Monday, 25 March 2013

Angela Carter's Nights at the Circus was an exhilarating read, as long as you can suspend disbelief and accept the reality of a winged woman. Fevvers life  is different from anyone else's, as she appears to have been hatched, raised in a brothel and spends her life as a circus entertainer. The details of this story are fascinating and apart from being a rollicking good read - the description of Fevvers teaching herself to fly is amazing - it also says quite a bit about the position of women in society as the 19th century becomes the 20th. Surprisingly, this is the first Angela Carter novel I have read - as it was published quite some time ago, in 1984, can't think how I missed her writings. The events in the brothel in which Fevvers grows up and begins her life as a performer starting as a cherub perched on a mantelpiece, then graduating to a winged Victory are concluded by the Madam of the brothel dying in  an accident, and the occupants, discovering the house has been left to Madam's brother, burn the house down and go their separate ways into the world.  Fevvers, after one or two  adventures, joins a circus which has an engagement in St Petersburg. During this episode the clowns, including Jack Walser, an American journalist who interviewed Fevvers in London and has followed her to Russia, seem to take centre stage. After the St Petersburg episode, the circus takes a train to Vladivostock, but is blown up while crossing Siberia.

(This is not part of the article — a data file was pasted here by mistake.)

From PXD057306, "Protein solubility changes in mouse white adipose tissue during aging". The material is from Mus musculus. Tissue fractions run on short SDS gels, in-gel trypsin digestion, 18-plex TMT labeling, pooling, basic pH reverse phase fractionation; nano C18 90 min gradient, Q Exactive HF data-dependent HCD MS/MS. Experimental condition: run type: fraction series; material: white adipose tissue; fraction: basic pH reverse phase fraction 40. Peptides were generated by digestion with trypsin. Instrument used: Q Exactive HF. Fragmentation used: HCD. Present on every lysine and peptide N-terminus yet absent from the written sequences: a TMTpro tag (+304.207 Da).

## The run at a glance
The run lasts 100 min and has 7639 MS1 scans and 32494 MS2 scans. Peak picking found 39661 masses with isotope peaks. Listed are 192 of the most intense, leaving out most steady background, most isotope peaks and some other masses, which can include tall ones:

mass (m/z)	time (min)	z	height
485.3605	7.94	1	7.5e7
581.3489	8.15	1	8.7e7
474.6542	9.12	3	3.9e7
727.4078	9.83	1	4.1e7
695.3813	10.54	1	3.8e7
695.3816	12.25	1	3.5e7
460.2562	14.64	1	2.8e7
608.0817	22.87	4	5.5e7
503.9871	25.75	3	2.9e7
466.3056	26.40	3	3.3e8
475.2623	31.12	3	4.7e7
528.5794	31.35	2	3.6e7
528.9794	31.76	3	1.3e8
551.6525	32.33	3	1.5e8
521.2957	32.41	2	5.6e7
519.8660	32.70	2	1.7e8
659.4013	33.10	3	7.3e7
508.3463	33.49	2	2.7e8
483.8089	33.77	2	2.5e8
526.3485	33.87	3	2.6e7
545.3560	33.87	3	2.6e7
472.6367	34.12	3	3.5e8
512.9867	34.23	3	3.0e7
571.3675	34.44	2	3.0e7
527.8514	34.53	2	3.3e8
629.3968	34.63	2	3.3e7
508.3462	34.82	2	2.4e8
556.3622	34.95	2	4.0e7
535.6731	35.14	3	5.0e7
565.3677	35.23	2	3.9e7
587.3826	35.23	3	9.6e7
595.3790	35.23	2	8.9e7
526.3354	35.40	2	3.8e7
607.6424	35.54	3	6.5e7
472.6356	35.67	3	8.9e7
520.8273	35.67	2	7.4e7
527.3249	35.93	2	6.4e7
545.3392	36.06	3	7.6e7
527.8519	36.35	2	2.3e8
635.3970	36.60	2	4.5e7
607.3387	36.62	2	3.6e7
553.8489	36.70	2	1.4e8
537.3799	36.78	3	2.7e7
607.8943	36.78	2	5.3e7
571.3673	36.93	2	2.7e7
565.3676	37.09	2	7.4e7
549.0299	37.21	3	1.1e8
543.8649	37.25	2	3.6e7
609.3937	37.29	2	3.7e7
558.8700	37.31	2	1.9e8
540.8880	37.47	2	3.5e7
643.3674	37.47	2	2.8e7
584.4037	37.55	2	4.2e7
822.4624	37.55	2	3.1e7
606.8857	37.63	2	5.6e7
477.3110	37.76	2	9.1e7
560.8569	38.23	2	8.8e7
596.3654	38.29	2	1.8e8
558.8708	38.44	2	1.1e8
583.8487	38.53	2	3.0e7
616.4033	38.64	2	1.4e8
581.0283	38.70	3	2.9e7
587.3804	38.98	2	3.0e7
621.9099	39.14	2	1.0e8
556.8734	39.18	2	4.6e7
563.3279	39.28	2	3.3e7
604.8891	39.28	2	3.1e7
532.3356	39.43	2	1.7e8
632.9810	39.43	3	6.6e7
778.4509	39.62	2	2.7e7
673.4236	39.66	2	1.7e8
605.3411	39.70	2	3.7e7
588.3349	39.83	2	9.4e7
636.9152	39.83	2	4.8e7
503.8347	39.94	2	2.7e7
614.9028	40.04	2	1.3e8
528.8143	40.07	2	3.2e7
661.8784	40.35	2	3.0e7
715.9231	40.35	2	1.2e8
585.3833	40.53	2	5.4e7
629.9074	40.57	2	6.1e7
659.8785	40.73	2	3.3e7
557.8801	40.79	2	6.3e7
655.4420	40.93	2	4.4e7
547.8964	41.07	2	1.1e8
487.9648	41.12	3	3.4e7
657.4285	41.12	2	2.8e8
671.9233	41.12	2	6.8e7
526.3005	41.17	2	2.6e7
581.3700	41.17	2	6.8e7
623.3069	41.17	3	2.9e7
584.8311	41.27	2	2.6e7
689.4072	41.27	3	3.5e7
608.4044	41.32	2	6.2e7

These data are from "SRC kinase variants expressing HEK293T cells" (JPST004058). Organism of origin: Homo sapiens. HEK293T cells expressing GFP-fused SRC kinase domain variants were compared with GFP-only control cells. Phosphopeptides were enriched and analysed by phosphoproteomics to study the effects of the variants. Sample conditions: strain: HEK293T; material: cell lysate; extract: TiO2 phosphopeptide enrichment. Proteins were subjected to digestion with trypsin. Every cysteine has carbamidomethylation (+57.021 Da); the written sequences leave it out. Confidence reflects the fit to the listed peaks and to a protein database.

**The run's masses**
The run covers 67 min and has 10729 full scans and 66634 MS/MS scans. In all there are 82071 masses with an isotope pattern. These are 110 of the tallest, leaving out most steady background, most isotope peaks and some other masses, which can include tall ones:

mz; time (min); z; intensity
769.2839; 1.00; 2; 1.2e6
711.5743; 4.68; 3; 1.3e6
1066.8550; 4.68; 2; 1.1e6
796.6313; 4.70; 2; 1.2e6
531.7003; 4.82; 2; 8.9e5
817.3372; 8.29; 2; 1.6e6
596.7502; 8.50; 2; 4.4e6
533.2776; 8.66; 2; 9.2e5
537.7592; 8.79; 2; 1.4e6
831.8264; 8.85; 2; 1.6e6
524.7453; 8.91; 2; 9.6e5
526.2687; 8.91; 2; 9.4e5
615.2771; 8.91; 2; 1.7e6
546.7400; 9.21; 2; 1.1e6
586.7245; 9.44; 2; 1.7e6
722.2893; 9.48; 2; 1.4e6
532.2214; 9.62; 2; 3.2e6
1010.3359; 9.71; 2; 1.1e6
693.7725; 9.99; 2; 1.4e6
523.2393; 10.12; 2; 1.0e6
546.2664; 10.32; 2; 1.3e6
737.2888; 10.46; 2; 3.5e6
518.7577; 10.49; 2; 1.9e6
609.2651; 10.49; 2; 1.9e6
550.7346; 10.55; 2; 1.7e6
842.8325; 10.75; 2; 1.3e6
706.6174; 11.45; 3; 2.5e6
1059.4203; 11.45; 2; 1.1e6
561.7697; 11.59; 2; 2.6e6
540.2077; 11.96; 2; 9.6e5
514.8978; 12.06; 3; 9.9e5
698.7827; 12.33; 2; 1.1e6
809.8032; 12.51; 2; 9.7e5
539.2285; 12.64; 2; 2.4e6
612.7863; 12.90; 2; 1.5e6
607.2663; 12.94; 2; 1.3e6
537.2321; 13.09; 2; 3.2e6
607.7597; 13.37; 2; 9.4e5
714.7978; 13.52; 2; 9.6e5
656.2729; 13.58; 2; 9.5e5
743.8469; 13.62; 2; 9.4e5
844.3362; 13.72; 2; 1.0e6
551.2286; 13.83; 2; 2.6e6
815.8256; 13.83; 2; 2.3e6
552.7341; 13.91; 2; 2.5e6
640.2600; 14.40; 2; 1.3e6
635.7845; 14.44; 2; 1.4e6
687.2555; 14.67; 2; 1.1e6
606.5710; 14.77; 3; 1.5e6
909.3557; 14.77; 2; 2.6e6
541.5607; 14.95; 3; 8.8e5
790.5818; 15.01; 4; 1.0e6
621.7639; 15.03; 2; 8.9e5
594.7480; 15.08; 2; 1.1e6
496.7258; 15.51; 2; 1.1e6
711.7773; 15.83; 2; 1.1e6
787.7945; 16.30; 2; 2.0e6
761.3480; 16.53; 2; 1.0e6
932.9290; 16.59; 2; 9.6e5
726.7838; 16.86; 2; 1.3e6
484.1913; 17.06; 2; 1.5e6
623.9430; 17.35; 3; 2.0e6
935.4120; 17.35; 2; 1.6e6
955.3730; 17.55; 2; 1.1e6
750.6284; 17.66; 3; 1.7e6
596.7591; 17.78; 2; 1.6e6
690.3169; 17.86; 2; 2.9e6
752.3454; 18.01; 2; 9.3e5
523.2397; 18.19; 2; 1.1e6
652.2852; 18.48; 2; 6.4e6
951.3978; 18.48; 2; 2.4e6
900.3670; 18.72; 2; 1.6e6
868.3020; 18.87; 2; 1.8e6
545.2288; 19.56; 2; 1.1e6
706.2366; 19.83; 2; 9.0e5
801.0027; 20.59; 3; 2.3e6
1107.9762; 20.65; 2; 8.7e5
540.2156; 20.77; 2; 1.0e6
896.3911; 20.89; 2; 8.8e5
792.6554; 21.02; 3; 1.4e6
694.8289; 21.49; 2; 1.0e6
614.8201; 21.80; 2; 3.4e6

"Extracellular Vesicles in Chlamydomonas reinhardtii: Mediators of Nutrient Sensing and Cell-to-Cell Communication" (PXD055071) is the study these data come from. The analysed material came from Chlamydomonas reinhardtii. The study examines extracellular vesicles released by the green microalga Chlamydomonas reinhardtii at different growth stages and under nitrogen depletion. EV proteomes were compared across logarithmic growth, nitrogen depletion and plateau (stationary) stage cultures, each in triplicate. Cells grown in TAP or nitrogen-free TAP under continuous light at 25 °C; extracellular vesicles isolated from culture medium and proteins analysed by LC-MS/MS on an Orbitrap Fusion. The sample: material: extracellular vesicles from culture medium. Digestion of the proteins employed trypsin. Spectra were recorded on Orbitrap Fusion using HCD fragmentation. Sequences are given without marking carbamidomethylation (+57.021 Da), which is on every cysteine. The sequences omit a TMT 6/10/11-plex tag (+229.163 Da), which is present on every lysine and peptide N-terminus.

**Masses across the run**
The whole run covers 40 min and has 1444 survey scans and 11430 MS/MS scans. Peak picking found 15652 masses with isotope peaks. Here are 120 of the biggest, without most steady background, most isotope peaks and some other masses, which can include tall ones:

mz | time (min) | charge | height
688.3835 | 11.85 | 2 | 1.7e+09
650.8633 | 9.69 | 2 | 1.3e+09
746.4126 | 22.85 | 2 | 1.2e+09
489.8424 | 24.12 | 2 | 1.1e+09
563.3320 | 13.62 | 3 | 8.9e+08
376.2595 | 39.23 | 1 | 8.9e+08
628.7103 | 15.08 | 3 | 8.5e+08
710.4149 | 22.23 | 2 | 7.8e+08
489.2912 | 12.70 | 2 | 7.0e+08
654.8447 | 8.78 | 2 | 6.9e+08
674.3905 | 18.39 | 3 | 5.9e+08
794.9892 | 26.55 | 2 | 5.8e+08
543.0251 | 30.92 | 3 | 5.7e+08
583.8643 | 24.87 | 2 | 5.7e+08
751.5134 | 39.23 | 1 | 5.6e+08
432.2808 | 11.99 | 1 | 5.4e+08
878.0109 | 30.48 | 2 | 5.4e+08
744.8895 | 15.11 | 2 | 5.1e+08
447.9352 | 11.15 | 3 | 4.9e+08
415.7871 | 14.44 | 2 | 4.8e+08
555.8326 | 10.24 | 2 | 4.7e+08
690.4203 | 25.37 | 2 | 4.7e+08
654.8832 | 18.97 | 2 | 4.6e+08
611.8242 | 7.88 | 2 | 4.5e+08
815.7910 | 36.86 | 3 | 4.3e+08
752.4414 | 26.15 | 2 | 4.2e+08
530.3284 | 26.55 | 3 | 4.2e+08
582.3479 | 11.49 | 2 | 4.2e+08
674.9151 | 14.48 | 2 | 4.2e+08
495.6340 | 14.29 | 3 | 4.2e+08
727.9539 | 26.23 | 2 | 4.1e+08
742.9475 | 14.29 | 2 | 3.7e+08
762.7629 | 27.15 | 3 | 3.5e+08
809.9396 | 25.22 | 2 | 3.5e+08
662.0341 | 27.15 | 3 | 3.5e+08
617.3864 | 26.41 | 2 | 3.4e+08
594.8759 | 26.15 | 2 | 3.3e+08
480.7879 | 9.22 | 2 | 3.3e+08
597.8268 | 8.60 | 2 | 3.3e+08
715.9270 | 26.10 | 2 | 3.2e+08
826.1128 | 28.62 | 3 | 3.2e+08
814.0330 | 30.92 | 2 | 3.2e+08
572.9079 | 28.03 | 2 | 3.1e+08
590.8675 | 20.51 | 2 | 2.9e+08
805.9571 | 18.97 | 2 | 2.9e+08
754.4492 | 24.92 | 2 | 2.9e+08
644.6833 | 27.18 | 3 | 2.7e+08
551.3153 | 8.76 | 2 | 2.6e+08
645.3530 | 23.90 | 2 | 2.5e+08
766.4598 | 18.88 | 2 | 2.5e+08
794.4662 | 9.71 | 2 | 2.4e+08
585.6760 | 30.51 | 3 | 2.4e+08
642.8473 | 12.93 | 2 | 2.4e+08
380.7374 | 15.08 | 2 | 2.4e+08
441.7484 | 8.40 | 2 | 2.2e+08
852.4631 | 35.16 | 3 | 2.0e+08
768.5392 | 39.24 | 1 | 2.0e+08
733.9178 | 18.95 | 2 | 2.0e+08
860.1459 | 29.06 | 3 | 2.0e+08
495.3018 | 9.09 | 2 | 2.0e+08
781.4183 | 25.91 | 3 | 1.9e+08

Another first was Margaret Atwood's The Handmaids Tale. First published in 1985 ( What was I reading in the 1980's to have missed this as well?) and set in an unspecified future America where the position of women has changed radically, not for the better. Offred, whose tale this is, has become a handmaid to the wife of a Commander. Her function is to bear a child for the commander and his wife. She is not allowed to smoke, drink, read or even work, except for a bit of shopping in company with another handmaid.
Offred's future if she fails in bearing a child is either to be hung at the Wall or be cast out of Gilead, to die of radiation sickness.  Offred's past , recalled in a series of flashbacks, was as a wife and mother, but we do not learn precisely what has happened to her daughter or husband; neither do we learn what happens to Offred herself. A somewhat chilling tale of how that which we presently take for granted can disappear in an instant, and very relevant still today.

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